Good boss, bad boss

A few days ago I realized that this year marks a decade of my career in Human Resources. Over this past decade I have had the opportunity to work with a variety of bosses and in some of my roles, I have had the opportunity to manage teams.

So I wrote down a few points about the different types of bosses that I have had and how they have influenced me. Of course, it was almost easier to remember all the annoying traits and the more I thought about them, the more it became clear to me that I have been all those annoying traits to someone else. But first a little more about these amazing boss traits. 

Amazing bosses really led their team to excellence and did it with compassion. They were not afraid to fail, they gave solid feedback to help people improve, and they invested time in mentoring. They let their teams own their projects, encouraging innovation and leadership.

They measured outcomes against high standards. Trust was common. These leaders helped their team shine before their own bosses and were comfortable leading with a servant heart. They stood up for their teams, protecting them from fruitless labour. They didn’t feel threatened when their teams knew more than them and were able to accept their mistakes. They created a growth attitude and pushed their teams to new challenges to enable them to become stronger.

They bought treats for their teams out of their own pocket. They let their teams rest on vacations and weekends. They knew their families and bothered to ask about them sometimes. They discouraged gossip and kindled a culture of respectful feedback. They knew how to celebrate successes. These are the leaders that have impacted me so deeply and I strive to be like them.

Now on to some funny traits:  


I am always stressed out – I work all the time and expect my team to do the same.

I stress over minute details and I need to please everyone! What if they don’t like me?! is my greatest fear. As a result, I can’t give thorough feedback, can’t handle feedback about myself, but end up making my team rework everything just because someone suggested it.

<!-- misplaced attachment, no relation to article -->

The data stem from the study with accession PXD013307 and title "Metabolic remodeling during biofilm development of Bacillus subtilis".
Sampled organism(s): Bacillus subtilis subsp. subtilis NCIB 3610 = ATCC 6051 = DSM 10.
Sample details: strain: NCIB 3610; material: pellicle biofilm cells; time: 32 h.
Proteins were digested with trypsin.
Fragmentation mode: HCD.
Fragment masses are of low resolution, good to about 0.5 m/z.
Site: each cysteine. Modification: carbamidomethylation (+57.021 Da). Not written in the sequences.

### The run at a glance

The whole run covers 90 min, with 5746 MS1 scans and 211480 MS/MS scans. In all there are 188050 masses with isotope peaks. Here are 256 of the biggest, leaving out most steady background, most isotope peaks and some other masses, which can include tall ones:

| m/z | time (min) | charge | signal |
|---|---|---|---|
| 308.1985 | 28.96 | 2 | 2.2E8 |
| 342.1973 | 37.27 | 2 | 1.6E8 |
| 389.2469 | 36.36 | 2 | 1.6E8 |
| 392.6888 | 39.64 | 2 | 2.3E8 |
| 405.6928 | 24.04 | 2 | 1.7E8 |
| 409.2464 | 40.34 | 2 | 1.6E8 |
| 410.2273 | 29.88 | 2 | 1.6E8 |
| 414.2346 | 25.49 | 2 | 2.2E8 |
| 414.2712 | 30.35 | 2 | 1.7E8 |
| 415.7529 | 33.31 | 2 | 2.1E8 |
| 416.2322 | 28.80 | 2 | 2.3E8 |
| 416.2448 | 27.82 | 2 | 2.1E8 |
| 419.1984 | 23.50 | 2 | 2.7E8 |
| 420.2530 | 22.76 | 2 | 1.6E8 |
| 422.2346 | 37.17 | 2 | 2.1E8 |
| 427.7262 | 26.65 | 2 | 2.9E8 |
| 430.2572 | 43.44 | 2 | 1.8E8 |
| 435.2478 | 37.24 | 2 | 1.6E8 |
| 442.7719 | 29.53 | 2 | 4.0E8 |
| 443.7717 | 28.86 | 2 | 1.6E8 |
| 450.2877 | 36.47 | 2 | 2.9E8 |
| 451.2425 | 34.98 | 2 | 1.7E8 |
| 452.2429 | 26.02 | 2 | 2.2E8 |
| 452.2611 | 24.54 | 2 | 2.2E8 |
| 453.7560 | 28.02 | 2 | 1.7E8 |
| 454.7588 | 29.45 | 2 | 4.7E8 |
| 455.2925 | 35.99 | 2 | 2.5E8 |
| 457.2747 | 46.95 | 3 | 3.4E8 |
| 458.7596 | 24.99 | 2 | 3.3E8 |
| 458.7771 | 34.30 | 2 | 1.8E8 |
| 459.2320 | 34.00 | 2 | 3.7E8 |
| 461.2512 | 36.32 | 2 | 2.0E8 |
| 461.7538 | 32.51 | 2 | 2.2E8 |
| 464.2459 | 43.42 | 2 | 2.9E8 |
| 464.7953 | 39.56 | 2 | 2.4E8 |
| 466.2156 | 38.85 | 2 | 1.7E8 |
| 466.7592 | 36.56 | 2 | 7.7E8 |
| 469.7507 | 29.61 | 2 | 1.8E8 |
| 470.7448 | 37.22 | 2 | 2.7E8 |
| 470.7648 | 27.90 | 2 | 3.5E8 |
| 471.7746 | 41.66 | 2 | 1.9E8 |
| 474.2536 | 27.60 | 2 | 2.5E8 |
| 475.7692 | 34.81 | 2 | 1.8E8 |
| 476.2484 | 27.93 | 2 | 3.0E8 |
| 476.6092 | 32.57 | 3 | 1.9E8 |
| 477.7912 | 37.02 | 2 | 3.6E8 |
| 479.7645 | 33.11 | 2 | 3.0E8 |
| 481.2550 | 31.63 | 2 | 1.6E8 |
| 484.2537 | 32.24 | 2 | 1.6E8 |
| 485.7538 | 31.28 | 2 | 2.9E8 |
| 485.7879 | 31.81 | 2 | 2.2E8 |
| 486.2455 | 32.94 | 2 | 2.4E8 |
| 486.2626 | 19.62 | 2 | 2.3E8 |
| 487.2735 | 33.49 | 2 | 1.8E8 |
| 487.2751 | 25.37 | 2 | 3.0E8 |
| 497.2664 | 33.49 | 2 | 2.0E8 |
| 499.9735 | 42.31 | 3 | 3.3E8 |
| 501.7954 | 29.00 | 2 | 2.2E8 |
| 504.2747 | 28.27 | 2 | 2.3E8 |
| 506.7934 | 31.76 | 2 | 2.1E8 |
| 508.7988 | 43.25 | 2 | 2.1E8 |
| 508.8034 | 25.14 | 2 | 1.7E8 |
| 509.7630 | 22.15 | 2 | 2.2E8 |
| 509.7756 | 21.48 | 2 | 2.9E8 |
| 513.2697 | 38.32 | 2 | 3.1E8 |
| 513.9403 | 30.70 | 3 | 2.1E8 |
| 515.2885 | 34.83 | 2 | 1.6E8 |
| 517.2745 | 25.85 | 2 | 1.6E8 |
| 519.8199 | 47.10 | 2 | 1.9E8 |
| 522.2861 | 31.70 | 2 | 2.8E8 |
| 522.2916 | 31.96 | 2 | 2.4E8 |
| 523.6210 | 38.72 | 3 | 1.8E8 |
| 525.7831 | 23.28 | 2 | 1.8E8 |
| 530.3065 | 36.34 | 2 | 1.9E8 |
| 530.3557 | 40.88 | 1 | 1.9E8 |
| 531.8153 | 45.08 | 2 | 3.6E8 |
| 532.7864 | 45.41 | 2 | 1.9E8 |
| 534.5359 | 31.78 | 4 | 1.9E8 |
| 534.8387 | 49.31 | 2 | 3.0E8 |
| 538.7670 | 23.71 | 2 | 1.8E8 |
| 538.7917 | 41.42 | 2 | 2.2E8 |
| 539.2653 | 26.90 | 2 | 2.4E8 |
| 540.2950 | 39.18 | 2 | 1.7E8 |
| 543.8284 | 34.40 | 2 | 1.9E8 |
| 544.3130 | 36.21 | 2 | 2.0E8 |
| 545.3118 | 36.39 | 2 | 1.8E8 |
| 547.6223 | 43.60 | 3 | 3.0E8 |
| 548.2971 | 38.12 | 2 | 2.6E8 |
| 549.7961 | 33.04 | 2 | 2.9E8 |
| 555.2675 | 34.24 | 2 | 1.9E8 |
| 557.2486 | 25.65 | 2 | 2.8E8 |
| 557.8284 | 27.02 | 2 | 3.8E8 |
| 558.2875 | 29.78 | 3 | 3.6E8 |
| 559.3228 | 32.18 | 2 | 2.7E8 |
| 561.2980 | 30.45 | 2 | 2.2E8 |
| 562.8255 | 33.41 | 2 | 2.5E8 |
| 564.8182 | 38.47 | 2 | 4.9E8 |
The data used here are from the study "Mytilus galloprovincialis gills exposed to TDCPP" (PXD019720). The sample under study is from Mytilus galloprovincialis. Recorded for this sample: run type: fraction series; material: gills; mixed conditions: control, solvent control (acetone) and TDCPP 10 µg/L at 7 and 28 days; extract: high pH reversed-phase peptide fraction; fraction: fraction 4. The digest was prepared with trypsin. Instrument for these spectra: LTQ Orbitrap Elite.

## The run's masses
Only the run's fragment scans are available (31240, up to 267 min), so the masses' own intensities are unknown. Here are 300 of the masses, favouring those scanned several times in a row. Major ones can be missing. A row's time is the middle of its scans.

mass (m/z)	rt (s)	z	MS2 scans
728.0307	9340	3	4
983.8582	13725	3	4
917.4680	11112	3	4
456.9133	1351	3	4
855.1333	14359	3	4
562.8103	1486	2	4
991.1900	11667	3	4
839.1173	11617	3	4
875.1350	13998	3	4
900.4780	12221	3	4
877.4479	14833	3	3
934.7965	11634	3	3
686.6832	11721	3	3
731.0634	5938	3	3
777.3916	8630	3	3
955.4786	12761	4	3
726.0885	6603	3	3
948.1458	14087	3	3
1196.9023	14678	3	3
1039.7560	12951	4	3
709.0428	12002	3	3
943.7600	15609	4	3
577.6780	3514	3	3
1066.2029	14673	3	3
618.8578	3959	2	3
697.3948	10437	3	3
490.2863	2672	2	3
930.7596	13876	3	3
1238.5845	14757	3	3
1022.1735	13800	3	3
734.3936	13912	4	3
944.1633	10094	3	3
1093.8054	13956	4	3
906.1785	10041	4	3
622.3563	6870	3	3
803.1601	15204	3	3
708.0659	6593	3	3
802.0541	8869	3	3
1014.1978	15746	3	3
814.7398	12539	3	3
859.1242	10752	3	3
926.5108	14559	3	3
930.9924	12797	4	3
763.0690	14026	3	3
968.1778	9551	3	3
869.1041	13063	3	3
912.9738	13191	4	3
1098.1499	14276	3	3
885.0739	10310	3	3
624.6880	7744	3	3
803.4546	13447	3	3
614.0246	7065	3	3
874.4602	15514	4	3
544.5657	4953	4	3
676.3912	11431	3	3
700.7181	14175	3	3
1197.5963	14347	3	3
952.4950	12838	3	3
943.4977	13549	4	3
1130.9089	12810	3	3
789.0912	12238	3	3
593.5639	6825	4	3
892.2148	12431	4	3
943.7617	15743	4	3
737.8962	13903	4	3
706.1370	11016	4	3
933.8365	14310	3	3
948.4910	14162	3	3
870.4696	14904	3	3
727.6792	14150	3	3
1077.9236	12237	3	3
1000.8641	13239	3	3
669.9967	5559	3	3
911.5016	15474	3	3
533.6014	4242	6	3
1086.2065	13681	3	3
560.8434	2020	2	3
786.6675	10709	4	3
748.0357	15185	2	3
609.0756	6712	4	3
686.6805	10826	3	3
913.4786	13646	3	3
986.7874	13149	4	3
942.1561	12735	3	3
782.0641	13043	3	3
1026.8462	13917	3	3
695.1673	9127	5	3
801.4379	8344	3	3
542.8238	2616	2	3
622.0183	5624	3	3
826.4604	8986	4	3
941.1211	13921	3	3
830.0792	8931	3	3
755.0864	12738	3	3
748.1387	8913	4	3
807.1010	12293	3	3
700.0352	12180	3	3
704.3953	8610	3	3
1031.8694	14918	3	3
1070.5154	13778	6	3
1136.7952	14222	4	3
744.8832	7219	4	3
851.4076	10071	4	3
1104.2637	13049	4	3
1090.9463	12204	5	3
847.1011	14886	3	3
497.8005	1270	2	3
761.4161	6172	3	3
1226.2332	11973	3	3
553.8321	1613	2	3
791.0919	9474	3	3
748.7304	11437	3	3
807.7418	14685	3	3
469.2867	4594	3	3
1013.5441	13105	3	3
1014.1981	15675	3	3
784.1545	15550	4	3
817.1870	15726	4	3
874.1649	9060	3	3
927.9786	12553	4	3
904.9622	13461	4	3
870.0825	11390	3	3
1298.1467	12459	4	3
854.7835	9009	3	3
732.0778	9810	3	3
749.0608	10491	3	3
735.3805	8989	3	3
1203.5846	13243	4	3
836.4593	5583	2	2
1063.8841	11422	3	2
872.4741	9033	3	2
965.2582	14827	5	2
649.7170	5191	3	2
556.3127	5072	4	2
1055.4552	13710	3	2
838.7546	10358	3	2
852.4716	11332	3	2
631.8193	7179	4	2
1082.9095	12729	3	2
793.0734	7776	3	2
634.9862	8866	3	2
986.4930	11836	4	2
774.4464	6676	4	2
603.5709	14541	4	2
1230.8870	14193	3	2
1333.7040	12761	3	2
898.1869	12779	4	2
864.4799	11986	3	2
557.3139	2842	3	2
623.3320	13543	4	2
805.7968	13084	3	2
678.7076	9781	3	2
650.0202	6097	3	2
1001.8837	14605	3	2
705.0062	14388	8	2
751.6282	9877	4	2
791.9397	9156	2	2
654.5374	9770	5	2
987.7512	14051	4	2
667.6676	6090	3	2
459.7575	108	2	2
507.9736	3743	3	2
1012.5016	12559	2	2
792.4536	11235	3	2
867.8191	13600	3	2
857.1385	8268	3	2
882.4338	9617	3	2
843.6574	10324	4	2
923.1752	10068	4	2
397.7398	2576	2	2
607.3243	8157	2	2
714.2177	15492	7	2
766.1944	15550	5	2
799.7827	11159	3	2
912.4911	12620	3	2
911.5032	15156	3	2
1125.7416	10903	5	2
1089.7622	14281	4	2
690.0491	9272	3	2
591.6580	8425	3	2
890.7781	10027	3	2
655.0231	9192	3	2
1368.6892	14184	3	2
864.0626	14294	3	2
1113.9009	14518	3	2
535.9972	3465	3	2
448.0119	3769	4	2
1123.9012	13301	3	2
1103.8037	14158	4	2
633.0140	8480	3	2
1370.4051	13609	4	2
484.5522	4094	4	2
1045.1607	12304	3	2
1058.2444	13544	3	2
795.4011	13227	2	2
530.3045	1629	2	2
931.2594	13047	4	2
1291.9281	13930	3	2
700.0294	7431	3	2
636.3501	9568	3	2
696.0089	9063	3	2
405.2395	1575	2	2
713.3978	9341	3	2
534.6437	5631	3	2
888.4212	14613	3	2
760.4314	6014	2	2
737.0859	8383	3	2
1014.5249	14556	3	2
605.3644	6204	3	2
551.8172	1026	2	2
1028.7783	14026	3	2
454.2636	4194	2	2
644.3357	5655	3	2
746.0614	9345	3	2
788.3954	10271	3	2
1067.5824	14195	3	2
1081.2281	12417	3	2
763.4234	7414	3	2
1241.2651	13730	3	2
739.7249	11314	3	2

I am competent so I micromanage. I am always late to meetings because I always “need” to finish “one more thing”.

20180421_160314I know more than you ever will – how dare you try to teach me! I need to reply to all emails immediately – even during sensitive meetings.

You can’t expect me to remember everything and I can’t bear any blame. It is always someone else’s mistake. Be diplomatic with me and praise me all the time, not because I need affirmation but because I truly deserve it – I am the best.

Every one likes me – what’s not to like? I am full of life and I know everything.

20180421_160302I hear no feedback, I change nothing! Don’t innovate and just do it my way.

I can show strategic compassion to make my team feel valued. If someone in my team knows more than me, they will be favoured above the others.

If you make a mistake, I will reprimand you in front of the team so that no one ever thinks of repeating that mistake ever! I love gifts, initiative and people who follow instructions impeccably. 


20180421_160322I am laid back and I am awesome. I have a new vision speech every week but can’t seem to follow through on any plans. I think it’s because I am a perfectionist and if I cannot do it perfectly, I won’t do it at all.

I borrow ideas and spin it off as my own, taking credit for work I didn’t do. If I am leading a project, I cannot delegate because no one else can do it a perfectly. It’s okay if I miss important deadlines that impact my team.

I hate confrontation but you can pick up hints from my passive aggression.

I guess we are all combinations of some good boss and some bad boss. Being self aware can help us become better bosses and have lasting impacts in the lives of our teammates. If you have had a good boss, remember to send them a thank you note today.



Entrepreneurial Employees

Entrepreneurial employees – the one consistent wish on every manager’s list. Not everyone with an entrepreneurial mindset end up starting their own companies – some of them work for other companies and are probably part of your team now. 

Habits of employees with an entrepreneurial mindset:traits-of-entrepreneurs

  • They don’t hesitate to take initiative and display strong leadership skills
  • They are constant learners and use opportunities to grow
  • They are driven by outcomes and impatient to succeed
  • They can work independently without supervision
  • They will leave your company sooner than later unless you give them a purposeful reason to stay. 

A manager’s leadership style can influence how entrepreneurial an employee will be. There are certainly some employees who will always just show up at work and do the bare minimum in exchange for a paycheck. But even in that situation, managers can encourage an attitude of entrepreneurship. On the other hand, employees who have an entrepreneurial mindset will also stop investing in the company if the leader fails to manage them well.

Managers who destroy entrepreneurship share some common traits: